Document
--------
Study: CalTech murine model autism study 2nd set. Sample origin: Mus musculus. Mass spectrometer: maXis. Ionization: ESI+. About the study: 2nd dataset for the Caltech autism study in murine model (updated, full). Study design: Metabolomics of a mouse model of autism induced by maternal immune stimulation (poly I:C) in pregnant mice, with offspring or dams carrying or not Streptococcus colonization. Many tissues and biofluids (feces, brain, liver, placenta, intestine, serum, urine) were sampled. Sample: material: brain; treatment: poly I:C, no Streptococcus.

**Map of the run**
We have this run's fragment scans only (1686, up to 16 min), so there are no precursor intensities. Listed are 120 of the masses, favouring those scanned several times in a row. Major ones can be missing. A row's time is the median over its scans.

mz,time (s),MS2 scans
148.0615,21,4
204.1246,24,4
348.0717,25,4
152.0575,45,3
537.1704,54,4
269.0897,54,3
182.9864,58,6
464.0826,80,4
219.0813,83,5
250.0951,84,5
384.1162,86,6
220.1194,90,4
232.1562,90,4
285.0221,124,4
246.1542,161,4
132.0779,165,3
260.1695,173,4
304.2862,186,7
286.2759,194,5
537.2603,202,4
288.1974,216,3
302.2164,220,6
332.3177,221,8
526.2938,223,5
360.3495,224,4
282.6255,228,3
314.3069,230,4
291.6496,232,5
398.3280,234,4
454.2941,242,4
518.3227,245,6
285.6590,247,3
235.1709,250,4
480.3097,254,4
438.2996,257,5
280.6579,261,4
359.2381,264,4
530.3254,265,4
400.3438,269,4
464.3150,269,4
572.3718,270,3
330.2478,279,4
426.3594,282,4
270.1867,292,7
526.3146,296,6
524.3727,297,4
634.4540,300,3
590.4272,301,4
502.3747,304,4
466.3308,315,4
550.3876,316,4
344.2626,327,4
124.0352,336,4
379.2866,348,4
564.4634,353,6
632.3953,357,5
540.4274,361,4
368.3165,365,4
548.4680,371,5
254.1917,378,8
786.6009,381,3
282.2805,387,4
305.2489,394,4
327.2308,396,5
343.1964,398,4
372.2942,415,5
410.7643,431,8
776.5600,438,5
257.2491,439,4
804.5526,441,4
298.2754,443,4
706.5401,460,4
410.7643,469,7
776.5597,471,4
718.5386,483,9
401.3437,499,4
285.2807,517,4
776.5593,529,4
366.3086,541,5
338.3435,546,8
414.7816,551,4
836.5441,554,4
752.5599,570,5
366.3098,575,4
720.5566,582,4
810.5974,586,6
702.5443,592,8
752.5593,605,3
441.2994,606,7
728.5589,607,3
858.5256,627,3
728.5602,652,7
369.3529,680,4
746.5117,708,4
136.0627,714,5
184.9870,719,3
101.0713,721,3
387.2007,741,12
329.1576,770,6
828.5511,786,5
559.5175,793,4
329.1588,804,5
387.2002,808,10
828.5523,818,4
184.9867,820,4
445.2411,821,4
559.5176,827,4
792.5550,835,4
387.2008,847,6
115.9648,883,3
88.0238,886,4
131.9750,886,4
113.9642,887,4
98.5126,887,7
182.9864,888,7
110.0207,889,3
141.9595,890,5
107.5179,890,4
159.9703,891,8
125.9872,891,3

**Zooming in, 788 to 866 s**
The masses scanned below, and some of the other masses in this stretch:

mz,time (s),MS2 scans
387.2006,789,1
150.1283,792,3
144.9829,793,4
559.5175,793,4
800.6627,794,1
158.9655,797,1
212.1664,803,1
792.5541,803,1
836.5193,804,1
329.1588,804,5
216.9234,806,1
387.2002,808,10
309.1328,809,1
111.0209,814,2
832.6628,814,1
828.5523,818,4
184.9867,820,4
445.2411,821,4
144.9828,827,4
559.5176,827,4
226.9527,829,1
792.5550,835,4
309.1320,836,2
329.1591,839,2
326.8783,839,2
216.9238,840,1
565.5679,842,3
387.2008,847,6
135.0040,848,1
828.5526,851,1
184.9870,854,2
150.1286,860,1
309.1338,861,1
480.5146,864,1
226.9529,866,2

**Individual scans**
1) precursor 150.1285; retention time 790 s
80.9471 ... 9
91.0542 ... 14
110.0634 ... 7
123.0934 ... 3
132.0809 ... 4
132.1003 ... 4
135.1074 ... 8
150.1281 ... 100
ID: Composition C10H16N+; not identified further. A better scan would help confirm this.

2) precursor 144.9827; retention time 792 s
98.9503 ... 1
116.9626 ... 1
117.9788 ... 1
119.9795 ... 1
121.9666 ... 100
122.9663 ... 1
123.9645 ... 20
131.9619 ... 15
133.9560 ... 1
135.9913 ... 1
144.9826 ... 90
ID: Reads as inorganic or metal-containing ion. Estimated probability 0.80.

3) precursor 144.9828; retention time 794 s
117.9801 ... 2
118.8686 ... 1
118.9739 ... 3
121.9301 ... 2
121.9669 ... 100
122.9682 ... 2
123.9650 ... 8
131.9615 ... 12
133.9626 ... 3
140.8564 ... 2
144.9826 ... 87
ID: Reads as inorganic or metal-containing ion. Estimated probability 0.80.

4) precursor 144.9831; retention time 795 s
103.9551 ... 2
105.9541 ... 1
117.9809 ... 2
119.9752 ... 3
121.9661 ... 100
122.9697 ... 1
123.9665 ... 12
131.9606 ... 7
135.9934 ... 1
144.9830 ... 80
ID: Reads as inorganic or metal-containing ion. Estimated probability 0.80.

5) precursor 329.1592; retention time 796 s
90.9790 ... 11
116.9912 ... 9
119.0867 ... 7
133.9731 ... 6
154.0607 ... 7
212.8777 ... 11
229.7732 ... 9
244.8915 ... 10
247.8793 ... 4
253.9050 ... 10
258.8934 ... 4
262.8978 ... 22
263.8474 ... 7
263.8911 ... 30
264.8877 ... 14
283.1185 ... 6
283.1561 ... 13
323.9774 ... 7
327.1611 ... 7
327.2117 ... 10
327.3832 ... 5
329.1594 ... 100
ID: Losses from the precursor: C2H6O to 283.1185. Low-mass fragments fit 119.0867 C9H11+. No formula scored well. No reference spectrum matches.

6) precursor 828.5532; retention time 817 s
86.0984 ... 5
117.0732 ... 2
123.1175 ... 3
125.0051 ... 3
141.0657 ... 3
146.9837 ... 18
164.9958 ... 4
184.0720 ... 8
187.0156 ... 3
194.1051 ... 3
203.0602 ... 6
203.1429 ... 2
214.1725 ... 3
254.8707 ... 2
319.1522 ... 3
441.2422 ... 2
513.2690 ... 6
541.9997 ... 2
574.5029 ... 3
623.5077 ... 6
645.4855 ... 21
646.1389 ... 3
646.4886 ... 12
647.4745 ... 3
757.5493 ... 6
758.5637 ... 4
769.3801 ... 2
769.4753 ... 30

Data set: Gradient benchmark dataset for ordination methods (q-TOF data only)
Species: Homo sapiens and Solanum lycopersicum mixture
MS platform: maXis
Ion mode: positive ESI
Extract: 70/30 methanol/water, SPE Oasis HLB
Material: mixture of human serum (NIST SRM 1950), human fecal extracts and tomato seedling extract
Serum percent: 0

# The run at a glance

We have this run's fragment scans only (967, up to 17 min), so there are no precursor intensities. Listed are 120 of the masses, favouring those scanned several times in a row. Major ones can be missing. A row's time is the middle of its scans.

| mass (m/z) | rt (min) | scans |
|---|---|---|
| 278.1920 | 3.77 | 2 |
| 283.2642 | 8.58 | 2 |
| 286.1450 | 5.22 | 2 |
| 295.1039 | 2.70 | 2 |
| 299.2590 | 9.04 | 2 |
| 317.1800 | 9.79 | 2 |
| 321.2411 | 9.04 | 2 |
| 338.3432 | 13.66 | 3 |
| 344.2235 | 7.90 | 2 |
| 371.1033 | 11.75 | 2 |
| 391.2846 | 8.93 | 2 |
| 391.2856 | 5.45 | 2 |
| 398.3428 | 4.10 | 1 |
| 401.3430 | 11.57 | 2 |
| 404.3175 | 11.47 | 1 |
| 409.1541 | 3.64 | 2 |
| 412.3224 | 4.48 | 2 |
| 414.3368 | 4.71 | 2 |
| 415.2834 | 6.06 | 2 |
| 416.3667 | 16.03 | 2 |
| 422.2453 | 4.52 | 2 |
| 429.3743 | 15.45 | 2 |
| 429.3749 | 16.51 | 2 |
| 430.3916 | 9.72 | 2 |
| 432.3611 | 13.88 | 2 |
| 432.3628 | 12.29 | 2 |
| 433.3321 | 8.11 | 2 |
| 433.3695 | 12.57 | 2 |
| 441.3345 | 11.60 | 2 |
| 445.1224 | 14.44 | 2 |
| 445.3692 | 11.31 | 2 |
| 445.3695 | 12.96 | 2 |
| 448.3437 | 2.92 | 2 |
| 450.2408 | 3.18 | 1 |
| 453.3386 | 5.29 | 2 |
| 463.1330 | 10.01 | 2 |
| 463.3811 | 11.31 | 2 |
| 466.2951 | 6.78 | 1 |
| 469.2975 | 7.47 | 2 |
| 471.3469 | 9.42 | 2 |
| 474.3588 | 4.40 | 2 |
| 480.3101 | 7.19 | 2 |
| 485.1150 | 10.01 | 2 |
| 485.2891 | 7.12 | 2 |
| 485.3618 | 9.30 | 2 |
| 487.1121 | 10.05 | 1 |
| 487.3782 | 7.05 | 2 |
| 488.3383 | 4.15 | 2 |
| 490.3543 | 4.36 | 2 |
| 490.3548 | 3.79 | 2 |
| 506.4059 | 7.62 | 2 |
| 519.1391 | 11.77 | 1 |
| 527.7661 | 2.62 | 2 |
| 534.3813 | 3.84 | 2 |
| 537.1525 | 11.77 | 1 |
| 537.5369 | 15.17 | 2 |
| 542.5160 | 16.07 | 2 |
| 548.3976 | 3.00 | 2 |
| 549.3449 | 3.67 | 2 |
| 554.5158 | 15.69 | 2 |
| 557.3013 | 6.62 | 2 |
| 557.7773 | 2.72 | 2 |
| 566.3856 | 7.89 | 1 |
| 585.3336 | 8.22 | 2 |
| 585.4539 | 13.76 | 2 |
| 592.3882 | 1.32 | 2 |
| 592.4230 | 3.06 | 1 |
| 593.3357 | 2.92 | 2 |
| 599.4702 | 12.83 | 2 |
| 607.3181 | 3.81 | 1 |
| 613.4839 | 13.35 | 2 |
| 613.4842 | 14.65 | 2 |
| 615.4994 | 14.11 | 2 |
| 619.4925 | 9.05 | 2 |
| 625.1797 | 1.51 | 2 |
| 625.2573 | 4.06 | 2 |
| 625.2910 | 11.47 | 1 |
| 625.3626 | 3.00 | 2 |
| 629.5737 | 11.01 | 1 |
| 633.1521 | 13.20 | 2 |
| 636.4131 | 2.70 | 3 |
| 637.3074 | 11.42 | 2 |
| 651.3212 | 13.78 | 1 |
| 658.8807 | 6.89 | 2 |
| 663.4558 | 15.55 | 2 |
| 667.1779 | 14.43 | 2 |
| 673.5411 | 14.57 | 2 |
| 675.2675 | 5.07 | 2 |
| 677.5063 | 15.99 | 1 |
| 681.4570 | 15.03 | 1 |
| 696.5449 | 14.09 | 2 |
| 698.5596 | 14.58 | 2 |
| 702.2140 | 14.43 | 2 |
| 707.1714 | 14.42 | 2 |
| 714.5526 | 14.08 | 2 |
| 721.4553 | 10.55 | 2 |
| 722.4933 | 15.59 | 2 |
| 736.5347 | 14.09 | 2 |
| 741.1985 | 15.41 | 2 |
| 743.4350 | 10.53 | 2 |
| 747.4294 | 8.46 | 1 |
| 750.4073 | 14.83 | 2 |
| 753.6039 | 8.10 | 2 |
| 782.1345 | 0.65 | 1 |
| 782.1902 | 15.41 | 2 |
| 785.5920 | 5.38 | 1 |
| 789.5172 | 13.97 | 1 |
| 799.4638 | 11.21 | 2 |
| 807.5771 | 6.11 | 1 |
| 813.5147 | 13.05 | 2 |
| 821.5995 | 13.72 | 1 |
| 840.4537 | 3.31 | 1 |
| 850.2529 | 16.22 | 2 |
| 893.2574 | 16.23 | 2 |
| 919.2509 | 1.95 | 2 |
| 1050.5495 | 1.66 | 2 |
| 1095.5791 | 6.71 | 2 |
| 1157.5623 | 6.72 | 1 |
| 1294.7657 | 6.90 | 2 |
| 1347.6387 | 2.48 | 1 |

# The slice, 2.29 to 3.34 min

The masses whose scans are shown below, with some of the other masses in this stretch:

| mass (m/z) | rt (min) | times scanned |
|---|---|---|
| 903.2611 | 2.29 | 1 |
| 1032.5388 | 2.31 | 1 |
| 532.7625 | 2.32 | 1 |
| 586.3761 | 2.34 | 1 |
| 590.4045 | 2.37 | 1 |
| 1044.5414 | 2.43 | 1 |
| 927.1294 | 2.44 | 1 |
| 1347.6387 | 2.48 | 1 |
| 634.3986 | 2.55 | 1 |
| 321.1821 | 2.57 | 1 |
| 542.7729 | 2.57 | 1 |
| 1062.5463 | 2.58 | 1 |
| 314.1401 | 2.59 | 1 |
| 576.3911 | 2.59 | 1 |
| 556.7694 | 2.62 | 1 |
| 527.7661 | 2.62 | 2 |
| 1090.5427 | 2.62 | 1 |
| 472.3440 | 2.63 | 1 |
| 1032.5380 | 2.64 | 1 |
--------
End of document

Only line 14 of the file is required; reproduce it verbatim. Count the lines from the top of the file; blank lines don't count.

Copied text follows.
250.0951,84,5